4.1. Behavioral Measure of Mental Workload (Rotated Figures Task)
4.1.1. Accuracy

A completely within-subject 3 (sessions) × 2 (environments: road vs. simulator) factorial analysis of variance (ANOVA) model showed that all effects were significant (session: F(2,172)=18.05, p<0.001, r=0.20 (r is a standardized measure of effect size and can be interpreted as follows: r<0.10 negligible effect; 0.10<r<0.30 small effect, 0.30<r<0.50 moderate effect, r>0.50 large effect [51]); environment: F(1,86)=71.58, p<0.001, and r=0.37; interaction: F(2,172)=52.34, p<0.001, r=0.32) (Figure 2(a)). Bonferroni-corrected post hoc tests revealed that in dual-task session 3 accuracy was higher than in the other two sessions on the road, whereas it was lower than in the other two sessions in the simulator. In general, accuracy was significantly higher in the road environment. Correlations across environments of session accuracies ranged from 0.41 to 0.50 and they were all statistically significant at p<0.05.

Figure 2: On-road vs. simulator mean score comparisons of behavioral measures of the workload (rotated figures task scores: (a) accuracy; (b) response time; (c) combined time/correctness measure) across the three dual-task sessions and of stress measures before and after drive (Short Stress State Questionnaire [SSSQ] scores: (d) Distress, (e) Task Engagement; (f) Worry). Figures inside the graph are Pearson's zero-order correlations between the scores in the simulator and scores on the road as an index of relative validity (n = 87); : p < 0.05 and p < 0.01.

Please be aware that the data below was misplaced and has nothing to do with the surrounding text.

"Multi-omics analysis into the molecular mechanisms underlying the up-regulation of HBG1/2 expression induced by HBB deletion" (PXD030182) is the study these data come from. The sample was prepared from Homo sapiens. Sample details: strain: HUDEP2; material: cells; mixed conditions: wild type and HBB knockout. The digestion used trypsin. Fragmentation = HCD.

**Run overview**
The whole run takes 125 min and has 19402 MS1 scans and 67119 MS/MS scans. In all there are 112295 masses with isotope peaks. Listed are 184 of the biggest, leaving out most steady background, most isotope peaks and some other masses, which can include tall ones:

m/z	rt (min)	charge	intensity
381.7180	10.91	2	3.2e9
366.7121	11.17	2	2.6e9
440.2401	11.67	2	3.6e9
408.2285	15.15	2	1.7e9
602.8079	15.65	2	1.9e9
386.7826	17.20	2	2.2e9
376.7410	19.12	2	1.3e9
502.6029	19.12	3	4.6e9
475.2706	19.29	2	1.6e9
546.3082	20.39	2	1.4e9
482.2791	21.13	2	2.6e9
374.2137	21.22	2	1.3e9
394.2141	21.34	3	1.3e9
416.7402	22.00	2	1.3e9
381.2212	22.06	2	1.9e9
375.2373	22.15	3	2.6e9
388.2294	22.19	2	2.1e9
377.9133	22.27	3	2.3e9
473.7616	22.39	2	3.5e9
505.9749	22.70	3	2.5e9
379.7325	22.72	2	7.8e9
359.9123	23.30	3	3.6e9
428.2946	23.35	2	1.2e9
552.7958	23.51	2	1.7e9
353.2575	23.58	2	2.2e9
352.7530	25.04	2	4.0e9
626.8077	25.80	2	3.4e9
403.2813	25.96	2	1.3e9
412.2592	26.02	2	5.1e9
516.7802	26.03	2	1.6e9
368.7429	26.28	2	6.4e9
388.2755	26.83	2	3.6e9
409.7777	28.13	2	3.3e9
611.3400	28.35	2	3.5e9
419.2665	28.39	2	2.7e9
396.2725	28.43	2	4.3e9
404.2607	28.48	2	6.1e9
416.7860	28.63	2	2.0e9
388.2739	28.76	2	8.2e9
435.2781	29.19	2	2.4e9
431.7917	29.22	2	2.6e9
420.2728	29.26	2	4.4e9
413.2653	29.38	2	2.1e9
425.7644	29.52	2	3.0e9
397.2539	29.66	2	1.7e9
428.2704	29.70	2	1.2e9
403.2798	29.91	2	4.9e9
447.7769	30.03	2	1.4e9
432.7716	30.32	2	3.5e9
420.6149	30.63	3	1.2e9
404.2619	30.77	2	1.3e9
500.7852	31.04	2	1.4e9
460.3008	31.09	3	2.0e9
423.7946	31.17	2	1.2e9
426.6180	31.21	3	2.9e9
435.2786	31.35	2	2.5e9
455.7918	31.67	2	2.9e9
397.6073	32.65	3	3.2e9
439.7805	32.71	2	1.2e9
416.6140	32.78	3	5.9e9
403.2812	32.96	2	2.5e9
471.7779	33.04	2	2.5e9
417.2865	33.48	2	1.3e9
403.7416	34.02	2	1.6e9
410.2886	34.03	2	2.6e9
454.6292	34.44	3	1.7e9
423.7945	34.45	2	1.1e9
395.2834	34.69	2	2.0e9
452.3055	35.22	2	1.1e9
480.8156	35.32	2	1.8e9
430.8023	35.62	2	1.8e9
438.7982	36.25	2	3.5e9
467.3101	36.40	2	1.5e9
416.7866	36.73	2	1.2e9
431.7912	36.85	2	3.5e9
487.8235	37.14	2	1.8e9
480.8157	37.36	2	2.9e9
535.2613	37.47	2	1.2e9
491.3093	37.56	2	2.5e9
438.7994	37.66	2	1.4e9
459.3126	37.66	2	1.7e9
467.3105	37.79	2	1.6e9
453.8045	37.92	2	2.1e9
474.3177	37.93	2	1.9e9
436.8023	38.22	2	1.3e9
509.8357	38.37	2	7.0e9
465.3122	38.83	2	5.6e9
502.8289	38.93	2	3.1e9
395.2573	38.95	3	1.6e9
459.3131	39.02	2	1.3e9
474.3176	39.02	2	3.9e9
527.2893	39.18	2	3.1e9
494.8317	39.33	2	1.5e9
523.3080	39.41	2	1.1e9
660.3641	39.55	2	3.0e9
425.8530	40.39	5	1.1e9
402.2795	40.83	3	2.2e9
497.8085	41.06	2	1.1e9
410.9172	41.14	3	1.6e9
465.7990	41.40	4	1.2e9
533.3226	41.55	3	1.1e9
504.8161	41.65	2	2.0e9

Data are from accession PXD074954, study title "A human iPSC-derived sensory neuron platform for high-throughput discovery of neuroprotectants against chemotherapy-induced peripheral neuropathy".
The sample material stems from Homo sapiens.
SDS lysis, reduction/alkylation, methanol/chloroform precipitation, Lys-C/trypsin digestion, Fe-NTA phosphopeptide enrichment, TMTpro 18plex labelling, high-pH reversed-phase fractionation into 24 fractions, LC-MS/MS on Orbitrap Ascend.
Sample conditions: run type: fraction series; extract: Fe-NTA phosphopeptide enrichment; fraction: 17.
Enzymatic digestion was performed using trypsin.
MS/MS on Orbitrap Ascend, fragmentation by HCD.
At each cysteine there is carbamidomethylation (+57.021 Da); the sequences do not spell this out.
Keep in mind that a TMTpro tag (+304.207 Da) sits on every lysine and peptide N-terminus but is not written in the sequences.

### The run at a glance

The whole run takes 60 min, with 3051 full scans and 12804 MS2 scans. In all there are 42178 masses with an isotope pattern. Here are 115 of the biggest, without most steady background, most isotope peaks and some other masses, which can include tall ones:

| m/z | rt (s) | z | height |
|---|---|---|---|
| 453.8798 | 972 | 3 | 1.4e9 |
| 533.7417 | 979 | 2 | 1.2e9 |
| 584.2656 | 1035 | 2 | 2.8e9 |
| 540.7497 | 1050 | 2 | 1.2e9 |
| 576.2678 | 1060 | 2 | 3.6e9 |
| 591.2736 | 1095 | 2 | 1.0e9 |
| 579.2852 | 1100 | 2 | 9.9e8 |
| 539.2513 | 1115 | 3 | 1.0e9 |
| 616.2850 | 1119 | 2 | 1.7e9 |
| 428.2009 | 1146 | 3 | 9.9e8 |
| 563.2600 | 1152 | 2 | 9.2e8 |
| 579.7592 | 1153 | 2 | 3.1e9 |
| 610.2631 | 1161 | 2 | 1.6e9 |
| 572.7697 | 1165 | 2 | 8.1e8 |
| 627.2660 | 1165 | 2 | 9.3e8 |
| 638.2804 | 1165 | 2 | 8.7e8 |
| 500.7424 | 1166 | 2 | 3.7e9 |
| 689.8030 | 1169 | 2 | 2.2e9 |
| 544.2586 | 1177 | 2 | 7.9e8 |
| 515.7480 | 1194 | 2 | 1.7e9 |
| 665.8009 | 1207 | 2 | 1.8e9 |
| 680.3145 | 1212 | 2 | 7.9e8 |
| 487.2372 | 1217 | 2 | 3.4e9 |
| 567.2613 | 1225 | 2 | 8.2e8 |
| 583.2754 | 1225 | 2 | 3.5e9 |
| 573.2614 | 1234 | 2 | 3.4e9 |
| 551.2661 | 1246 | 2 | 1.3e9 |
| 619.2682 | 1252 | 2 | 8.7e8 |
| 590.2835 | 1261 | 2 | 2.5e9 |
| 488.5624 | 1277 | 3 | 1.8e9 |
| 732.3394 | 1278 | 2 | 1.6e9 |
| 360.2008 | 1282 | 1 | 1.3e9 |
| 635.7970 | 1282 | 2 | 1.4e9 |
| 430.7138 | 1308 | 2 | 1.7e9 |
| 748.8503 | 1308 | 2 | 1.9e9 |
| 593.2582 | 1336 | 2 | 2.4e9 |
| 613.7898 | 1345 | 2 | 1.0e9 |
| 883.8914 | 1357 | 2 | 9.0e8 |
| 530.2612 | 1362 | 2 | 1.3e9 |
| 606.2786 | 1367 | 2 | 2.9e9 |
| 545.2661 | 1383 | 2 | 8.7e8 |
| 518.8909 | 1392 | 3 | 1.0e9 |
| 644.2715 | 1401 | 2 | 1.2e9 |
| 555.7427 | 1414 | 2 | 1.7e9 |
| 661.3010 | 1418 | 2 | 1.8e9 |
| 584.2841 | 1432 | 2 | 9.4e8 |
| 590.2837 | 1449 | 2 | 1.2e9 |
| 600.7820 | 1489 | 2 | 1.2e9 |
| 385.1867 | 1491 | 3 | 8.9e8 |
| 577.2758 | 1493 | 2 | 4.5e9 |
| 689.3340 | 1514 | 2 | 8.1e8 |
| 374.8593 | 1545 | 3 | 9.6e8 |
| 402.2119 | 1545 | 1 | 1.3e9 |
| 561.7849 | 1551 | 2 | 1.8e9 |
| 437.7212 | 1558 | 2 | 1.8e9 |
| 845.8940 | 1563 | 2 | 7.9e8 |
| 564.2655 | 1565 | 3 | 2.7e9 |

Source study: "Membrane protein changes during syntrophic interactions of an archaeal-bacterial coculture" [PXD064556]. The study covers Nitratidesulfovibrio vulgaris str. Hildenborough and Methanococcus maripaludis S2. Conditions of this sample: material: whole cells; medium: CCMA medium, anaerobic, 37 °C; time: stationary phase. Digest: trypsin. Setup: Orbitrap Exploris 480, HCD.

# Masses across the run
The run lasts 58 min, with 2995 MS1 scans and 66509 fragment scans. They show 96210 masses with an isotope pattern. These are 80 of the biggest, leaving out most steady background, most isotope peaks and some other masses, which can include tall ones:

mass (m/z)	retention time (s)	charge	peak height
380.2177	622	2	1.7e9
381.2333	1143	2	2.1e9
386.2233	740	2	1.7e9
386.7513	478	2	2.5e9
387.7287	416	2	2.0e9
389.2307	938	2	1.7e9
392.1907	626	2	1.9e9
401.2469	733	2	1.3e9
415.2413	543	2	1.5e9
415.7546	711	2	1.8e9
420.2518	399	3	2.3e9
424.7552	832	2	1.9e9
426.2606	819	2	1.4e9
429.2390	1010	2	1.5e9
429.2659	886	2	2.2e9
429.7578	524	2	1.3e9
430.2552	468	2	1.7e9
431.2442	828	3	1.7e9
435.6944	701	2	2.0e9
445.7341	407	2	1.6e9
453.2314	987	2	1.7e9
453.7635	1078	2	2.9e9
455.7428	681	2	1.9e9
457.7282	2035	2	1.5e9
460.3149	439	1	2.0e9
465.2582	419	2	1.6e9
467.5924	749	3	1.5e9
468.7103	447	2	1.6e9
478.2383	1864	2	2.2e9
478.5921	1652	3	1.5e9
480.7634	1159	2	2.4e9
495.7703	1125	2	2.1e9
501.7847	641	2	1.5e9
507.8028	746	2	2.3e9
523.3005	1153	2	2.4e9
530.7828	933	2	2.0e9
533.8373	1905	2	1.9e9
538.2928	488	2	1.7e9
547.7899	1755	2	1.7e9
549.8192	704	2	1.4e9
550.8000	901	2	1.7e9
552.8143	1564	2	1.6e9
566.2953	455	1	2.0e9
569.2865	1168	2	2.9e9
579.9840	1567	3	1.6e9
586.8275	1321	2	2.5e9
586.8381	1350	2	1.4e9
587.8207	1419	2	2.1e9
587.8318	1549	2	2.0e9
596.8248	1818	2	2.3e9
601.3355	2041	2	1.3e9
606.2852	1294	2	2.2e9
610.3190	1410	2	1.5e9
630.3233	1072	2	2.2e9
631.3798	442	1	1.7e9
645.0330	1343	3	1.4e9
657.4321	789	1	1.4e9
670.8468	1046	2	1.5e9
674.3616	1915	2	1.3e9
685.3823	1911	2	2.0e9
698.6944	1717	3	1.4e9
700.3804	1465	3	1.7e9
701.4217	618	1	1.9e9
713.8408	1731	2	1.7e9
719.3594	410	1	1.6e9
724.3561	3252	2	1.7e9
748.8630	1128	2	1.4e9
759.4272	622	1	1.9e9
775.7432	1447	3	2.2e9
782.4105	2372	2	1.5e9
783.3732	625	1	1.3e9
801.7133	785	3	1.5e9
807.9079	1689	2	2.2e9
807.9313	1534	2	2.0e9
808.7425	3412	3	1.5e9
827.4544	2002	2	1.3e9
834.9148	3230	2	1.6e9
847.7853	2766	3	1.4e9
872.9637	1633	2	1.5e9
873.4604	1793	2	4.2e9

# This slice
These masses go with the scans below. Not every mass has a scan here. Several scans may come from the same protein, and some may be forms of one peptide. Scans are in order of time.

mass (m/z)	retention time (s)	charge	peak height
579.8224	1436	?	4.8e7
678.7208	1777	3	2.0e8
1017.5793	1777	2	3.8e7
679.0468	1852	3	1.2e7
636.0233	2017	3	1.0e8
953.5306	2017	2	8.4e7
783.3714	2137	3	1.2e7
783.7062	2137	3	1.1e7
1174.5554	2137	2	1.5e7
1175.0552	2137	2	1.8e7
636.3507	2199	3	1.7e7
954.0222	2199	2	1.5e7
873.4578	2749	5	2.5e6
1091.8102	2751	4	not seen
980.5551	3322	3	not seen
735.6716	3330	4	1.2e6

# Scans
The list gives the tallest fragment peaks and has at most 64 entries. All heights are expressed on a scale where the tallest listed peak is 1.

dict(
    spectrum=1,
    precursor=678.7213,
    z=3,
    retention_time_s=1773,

4.1.2. Response Times

A completely within-subject 3 (sessions) × 2 (environment: road vs. simulator) factorial analysis of variance (ANOVA) model showed that both main effects (session: F(2,172)=25.76, p<0.001, r=0.19; environment: F(1,86)=12.50, p<0.001, r=0.17) were significant, whereas the interaction was not (F(2,172)=1.08, p=0.344, r=0.04) (Figure 2(b)). Bonferroni-corrected post hoc tests revealed that RTs decreased linearly from session 1 to session 3 and that they were generally higher on the road. Correlations across environments of section RTs ranged from 0.47 to 0.55 and they were all statistically significant at p<0.05.

4.1.3. Combined Time/Correctness Factor